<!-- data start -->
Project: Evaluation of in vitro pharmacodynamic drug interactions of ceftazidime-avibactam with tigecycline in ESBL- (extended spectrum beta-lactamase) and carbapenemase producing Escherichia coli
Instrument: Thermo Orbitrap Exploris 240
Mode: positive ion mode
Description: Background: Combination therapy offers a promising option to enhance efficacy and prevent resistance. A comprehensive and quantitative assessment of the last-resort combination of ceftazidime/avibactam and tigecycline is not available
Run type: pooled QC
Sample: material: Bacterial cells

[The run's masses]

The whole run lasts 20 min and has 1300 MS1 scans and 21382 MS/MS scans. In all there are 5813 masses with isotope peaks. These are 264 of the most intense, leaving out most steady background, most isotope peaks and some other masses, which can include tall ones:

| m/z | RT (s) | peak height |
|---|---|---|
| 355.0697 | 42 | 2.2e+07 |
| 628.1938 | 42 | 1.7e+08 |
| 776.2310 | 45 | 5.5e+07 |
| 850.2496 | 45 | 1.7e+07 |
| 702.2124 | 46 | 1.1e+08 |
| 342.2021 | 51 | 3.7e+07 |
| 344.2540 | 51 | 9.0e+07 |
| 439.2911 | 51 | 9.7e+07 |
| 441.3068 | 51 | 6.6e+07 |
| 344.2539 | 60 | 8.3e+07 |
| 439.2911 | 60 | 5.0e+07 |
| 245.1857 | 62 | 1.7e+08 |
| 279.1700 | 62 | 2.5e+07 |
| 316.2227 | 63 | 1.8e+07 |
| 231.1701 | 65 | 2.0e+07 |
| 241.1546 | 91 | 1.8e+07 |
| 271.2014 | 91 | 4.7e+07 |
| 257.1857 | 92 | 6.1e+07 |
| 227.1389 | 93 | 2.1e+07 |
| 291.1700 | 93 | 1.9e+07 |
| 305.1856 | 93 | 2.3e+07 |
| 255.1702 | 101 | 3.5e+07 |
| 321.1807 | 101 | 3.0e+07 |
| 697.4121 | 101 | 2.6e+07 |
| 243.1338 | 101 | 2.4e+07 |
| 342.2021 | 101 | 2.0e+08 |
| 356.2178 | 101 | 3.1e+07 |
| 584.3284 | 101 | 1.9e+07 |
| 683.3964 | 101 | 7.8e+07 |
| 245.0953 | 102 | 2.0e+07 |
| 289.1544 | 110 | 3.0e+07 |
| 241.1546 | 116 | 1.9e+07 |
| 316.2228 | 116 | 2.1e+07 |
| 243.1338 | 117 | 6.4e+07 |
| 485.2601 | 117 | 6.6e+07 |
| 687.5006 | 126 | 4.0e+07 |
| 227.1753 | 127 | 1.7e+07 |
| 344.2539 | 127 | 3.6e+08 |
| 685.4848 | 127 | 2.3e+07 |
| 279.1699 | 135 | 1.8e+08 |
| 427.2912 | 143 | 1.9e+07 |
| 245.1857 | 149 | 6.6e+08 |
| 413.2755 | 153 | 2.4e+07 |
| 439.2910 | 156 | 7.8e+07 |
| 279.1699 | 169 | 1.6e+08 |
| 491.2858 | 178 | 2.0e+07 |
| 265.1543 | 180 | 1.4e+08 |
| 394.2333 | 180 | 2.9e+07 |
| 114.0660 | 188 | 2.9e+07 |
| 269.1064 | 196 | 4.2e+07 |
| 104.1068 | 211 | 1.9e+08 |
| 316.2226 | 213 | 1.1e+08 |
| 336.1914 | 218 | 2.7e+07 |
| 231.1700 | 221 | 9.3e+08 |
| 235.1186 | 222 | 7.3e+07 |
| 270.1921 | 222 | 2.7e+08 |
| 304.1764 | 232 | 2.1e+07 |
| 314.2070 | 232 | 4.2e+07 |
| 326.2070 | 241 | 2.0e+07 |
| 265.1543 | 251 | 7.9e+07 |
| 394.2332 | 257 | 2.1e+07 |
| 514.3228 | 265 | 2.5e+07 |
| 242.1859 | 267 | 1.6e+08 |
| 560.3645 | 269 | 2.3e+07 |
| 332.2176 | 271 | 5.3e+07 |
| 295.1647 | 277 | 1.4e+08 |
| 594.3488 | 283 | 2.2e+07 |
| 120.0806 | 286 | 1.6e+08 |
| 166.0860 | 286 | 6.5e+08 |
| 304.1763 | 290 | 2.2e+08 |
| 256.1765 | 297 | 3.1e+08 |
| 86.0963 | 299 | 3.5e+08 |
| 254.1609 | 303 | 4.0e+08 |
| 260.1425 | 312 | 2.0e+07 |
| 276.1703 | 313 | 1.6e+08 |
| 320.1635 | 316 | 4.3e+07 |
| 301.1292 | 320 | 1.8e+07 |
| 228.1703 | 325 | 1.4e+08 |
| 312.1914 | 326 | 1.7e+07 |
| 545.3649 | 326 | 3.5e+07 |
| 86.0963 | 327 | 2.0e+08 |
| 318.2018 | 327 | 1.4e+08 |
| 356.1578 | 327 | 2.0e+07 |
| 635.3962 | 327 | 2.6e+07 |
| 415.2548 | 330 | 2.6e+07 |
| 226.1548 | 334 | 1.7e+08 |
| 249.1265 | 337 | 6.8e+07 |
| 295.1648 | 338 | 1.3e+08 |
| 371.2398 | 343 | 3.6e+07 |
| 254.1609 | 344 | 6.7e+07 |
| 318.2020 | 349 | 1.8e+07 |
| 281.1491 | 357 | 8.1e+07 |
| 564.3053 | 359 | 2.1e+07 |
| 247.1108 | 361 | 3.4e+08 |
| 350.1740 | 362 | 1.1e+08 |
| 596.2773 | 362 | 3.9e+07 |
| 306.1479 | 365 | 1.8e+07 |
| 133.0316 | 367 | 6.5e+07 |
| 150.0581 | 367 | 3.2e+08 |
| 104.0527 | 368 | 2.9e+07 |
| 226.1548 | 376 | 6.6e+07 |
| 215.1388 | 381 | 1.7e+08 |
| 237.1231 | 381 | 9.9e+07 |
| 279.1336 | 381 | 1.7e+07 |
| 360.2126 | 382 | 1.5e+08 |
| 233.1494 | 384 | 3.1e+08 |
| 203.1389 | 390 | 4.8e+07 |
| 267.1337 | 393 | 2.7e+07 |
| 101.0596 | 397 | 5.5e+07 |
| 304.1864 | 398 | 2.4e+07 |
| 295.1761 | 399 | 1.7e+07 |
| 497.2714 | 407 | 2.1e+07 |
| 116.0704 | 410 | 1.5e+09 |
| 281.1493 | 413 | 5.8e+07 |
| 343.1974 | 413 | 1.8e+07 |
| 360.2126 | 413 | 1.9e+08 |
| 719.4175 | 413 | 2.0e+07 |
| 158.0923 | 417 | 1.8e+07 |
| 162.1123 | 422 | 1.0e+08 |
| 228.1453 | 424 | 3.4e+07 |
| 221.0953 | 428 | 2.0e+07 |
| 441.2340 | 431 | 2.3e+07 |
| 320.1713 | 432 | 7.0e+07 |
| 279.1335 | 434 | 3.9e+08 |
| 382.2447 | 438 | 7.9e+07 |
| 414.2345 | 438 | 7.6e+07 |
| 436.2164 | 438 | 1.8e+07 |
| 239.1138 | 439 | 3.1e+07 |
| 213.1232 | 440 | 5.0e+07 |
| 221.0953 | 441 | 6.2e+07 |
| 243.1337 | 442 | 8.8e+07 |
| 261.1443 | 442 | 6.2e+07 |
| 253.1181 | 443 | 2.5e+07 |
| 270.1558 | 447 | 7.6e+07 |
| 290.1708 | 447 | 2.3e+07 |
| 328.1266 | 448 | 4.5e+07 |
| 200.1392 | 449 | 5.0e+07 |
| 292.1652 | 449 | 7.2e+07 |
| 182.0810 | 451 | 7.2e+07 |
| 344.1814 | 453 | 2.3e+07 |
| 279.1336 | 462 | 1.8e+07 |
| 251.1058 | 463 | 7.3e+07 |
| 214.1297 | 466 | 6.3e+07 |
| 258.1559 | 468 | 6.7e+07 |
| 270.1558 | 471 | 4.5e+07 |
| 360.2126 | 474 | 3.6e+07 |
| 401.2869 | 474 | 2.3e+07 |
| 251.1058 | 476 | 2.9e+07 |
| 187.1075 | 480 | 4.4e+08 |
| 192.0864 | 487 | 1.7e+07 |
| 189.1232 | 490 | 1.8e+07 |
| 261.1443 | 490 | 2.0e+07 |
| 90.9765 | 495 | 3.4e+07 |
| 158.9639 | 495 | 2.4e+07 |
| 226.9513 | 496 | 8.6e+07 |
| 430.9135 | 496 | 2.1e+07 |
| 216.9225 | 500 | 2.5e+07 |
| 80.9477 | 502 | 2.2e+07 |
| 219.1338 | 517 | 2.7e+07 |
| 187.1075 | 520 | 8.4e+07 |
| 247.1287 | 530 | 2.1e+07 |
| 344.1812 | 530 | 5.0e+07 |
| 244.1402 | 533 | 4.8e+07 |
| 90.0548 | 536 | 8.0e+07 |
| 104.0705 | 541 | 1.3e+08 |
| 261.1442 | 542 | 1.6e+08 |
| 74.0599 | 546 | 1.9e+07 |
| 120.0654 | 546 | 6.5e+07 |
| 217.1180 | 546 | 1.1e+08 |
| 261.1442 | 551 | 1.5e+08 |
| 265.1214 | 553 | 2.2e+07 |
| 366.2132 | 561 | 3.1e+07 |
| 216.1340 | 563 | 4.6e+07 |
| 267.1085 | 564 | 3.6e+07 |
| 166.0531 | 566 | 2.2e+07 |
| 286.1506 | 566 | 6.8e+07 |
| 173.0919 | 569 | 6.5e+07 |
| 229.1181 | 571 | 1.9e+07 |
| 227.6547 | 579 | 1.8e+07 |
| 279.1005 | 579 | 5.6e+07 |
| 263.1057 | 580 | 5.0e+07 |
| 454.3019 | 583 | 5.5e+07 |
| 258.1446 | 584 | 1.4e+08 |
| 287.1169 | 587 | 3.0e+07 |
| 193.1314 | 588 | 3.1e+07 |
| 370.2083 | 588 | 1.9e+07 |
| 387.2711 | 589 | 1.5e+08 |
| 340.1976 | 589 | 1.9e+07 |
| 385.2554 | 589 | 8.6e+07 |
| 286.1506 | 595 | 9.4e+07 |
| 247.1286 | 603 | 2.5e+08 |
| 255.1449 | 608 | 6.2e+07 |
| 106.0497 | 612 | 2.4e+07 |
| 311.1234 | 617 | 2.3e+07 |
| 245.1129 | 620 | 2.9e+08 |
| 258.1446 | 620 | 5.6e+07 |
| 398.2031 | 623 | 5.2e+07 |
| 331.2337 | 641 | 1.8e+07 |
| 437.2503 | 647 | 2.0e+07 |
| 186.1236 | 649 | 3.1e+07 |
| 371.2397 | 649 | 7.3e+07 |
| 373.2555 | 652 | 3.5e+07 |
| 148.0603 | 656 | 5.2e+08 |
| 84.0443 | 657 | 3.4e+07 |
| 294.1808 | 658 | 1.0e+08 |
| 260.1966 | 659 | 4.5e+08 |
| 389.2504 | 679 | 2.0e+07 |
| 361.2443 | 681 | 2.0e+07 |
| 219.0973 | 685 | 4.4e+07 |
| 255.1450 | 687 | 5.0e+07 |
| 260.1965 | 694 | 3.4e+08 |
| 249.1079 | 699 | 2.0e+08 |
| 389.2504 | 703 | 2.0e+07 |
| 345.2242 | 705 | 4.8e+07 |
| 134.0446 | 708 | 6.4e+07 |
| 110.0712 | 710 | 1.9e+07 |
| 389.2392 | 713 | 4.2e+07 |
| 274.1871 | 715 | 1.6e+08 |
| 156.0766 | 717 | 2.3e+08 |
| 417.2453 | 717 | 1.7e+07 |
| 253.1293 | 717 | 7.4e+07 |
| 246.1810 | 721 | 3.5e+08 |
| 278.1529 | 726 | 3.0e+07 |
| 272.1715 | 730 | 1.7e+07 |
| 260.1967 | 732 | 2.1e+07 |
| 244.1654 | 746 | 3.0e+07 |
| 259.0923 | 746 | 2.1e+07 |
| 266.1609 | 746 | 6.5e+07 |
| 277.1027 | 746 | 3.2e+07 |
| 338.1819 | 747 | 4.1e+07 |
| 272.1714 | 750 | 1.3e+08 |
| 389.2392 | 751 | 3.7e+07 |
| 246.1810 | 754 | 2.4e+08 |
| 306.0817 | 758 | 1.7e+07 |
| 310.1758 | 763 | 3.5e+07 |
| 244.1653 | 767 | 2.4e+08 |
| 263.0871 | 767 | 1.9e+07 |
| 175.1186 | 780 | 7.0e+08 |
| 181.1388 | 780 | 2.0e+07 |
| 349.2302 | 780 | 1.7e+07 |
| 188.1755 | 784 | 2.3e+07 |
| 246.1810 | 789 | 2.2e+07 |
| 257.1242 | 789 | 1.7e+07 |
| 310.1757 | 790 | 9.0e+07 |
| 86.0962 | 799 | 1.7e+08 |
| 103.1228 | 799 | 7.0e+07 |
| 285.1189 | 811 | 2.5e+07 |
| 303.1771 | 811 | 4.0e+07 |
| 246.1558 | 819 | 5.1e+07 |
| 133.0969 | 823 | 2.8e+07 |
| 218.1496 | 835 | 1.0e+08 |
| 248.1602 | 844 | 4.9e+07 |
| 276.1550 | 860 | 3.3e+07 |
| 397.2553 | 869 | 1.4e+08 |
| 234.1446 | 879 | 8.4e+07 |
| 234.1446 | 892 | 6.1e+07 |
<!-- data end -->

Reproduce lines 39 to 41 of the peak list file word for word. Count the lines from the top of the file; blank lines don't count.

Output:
| 683.3964 | 101 | 7.8e+07 |
| 245.0953 | 102 | 2.0e+07 |
| 289.1544 | 110 | 3.0e+07 |